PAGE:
Because of Winn-Dixie
Millions who love the book on which Because of Winn-Dixie is based already know that cause and effect begins with an orphaned dog named after a convenience store and adopted by a lonely girl. Kate DiCamillo’s award-winning, kid-size 2000 novel is about sorrow, companionship, and spunk, with a kick of Southern comfort: The residents of fictional Naomi, Fla., where 10-year-old narrator India Opal Buloni has recently moved into a trailer park with her distracted preacher father, are colorful oddball types. Inevitably each also has something useful to teach the motherless newcomer about life. But to Winn-Dixie‘s great credit, both as a book and as a dandy, dignified movie, there’s nothing condescendingly lesson-like in the wisdom India acquires.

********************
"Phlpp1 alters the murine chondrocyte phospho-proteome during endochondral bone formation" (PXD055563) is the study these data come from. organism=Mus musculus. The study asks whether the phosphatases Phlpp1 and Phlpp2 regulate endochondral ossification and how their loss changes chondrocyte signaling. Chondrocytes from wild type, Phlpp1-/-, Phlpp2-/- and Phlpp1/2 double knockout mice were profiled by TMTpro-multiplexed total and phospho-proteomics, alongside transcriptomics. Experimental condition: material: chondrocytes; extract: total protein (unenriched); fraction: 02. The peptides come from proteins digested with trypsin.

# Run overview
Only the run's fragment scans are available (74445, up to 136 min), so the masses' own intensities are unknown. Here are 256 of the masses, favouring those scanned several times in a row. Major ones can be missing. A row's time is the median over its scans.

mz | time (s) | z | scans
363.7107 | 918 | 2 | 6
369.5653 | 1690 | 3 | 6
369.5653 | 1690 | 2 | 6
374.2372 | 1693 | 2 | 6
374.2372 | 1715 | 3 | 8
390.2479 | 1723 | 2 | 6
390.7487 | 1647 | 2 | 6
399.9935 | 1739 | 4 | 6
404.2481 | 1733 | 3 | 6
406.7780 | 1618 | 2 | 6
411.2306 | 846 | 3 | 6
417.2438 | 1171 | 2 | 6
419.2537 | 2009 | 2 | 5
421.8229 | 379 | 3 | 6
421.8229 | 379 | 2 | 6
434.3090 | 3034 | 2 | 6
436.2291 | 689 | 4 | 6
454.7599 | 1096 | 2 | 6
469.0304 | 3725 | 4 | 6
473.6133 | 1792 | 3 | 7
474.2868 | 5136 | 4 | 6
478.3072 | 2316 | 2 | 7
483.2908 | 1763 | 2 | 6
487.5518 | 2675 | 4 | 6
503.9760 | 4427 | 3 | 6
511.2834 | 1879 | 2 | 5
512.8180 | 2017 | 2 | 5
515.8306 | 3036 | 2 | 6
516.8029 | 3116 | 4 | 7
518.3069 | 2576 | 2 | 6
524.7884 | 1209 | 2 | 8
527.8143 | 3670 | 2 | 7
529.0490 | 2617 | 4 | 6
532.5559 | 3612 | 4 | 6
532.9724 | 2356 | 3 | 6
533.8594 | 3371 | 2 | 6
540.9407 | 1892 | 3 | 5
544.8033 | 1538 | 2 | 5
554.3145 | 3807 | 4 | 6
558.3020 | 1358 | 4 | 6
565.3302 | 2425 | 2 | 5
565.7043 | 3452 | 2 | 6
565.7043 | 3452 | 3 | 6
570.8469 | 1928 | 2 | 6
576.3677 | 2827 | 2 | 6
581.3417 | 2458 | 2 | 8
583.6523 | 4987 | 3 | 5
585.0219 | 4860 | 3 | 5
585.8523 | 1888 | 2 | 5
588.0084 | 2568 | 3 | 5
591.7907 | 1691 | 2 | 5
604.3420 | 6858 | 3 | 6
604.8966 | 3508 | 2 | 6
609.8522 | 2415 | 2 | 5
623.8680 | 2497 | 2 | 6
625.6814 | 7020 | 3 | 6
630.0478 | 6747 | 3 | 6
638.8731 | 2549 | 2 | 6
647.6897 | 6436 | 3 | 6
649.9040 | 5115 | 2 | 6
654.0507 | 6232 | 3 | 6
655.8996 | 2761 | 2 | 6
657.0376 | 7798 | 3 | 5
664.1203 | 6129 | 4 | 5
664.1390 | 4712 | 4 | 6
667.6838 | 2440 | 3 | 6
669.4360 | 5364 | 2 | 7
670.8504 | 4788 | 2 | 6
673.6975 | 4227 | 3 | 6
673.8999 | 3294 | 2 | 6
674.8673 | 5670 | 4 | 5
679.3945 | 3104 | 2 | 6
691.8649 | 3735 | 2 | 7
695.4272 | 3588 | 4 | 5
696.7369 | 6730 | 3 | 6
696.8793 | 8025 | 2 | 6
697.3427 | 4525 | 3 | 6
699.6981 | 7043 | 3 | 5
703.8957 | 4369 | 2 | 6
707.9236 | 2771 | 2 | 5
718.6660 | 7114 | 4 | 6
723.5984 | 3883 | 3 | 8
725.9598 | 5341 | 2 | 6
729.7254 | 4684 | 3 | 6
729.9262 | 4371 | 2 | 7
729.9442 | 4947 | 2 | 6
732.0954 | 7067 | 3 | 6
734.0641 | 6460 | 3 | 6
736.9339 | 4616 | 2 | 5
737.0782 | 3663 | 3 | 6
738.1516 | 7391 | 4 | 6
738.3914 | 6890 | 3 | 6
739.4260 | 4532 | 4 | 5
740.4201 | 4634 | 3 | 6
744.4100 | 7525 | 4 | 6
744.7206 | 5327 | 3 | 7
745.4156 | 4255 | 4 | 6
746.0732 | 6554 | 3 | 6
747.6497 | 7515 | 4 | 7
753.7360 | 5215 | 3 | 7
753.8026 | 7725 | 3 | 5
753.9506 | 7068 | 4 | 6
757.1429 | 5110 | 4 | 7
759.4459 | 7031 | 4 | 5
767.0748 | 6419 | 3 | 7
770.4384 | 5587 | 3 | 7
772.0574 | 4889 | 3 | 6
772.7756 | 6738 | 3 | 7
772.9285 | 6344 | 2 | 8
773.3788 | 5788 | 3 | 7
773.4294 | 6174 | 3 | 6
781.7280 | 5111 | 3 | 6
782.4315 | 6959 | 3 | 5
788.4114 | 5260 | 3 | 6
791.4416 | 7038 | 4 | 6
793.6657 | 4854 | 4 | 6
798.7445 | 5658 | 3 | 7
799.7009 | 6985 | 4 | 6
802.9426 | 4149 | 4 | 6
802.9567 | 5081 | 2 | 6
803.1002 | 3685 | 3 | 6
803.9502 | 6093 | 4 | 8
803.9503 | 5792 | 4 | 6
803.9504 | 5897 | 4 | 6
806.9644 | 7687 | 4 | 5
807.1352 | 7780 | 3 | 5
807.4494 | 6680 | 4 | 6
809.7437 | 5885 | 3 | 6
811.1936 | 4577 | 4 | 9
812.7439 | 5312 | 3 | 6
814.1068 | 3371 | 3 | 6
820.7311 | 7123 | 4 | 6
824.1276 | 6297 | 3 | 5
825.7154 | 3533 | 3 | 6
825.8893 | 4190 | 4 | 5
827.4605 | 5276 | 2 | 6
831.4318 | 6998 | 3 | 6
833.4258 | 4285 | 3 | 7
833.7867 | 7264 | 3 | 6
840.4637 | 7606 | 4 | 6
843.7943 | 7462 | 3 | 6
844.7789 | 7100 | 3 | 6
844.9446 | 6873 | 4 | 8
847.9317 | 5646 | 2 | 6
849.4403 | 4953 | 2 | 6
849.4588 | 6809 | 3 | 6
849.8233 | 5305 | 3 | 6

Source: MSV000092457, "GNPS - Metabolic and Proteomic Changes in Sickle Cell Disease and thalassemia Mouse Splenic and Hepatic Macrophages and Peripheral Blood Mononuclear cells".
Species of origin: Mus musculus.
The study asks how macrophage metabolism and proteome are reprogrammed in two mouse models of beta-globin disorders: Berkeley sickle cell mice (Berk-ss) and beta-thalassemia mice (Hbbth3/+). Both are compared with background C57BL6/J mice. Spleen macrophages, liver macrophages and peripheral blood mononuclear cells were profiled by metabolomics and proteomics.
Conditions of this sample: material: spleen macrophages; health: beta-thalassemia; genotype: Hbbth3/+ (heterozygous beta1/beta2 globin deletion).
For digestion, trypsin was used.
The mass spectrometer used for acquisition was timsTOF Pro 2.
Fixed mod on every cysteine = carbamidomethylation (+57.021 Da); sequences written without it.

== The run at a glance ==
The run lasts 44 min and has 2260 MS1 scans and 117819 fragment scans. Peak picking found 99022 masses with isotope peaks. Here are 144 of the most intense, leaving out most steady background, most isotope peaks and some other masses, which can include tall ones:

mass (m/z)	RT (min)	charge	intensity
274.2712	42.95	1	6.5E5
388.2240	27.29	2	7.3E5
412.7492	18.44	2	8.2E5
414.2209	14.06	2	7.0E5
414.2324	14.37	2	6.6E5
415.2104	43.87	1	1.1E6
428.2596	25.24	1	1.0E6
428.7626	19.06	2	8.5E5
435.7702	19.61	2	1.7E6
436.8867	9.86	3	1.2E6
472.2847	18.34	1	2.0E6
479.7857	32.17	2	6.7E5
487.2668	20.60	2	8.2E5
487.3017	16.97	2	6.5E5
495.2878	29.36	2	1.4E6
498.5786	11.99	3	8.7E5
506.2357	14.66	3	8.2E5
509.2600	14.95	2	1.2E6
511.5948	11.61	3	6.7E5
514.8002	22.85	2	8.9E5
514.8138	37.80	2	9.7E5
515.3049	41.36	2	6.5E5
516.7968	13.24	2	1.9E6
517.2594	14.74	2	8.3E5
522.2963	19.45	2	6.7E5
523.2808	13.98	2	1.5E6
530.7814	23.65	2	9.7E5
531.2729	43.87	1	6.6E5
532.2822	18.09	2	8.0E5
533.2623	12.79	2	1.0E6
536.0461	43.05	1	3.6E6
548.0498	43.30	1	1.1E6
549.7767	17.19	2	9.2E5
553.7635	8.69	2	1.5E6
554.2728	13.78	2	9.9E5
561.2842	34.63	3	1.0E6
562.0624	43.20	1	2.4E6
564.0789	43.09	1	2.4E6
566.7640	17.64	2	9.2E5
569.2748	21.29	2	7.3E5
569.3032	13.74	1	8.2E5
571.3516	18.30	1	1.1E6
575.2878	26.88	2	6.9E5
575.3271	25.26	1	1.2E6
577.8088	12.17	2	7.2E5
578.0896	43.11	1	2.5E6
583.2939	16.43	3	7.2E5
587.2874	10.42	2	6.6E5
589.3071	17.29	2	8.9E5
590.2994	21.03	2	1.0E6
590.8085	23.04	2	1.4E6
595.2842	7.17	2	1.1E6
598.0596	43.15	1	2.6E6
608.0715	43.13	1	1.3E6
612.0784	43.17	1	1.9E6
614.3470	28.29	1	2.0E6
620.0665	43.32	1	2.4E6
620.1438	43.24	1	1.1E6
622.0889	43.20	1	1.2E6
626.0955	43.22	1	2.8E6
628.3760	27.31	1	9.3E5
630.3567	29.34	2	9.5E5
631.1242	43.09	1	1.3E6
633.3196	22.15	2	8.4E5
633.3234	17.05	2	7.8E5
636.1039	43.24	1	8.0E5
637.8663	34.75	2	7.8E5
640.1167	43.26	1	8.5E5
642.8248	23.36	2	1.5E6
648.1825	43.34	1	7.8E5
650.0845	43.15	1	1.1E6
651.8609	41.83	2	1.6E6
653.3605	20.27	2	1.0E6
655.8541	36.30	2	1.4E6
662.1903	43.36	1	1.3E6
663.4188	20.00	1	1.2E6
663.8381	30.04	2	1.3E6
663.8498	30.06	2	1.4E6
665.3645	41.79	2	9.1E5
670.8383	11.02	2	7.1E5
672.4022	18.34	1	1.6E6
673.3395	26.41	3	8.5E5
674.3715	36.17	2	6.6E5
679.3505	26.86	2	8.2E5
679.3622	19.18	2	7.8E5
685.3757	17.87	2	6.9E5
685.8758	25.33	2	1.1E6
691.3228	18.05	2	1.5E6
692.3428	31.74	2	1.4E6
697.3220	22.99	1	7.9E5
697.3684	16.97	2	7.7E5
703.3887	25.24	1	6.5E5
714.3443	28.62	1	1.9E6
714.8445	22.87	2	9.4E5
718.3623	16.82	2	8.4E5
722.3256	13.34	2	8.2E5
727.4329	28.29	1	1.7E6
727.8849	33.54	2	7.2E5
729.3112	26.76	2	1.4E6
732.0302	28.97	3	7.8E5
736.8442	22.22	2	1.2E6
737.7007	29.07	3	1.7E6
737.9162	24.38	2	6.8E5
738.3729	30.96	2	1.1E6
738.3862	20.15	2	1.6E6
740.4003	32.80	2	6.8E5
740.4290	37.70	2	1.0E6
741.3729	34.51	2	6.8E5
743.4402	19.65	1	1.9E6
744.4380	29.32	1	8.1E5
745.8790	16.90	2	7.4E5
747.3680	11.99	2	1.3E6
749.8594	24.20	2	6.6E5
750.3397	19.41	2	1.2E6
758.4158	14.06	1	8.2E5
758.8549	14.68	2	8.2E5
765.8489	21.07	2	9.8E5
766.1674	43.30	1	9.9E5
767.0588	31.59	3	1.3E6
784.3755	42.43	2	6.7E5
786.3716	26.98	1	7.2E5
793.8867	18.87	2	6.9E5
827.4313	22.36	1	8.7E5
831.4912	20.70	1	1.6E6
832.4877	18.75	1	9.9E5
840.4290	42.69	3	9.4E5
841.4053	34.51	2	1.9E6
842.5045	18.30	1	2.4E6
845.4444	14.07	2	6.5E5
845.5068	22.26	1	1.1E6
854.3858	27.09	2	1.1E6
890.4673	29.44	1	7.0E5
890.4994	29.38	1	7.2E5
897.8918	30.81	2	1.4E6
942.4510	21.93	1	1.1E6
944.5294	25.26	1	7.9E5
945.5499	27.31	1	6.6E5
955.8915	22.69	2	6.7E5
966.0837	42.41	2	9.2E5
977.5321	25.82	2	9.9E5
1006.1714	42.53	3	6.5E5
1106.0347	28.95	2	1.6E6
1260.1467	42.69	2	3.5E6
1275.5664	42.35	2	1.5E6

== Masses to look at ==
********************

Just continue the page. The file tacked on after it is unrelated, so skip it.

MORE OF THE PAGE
Nor is there anything goopy in director Wayne Wang’s evocative production (from a screenplay by Joan Singleton) — and that’s saying something, considering that the central heart-tuggers are a girl whose mama left when she was 3 and a doggy who smiles. It’s the rare kid flick that attracts the participation of grandes dames Eva Marie Saint (as the town’s librarian) and Cicely Tyson (as Gloria Dump, the memorably named blind gardener), along with Jeff Daniels (as the preacher) and guitar-playing popular musician Dave Matthews in his feature acting debut (as a guitar-playing pet shop custodian). Yet as India, rookie actress AnnaSophia Robb holds her own with spirit — not to mention an unfakable chemistry with the fancy Picardy shepherd passing as a mutt in this well-bred charmer.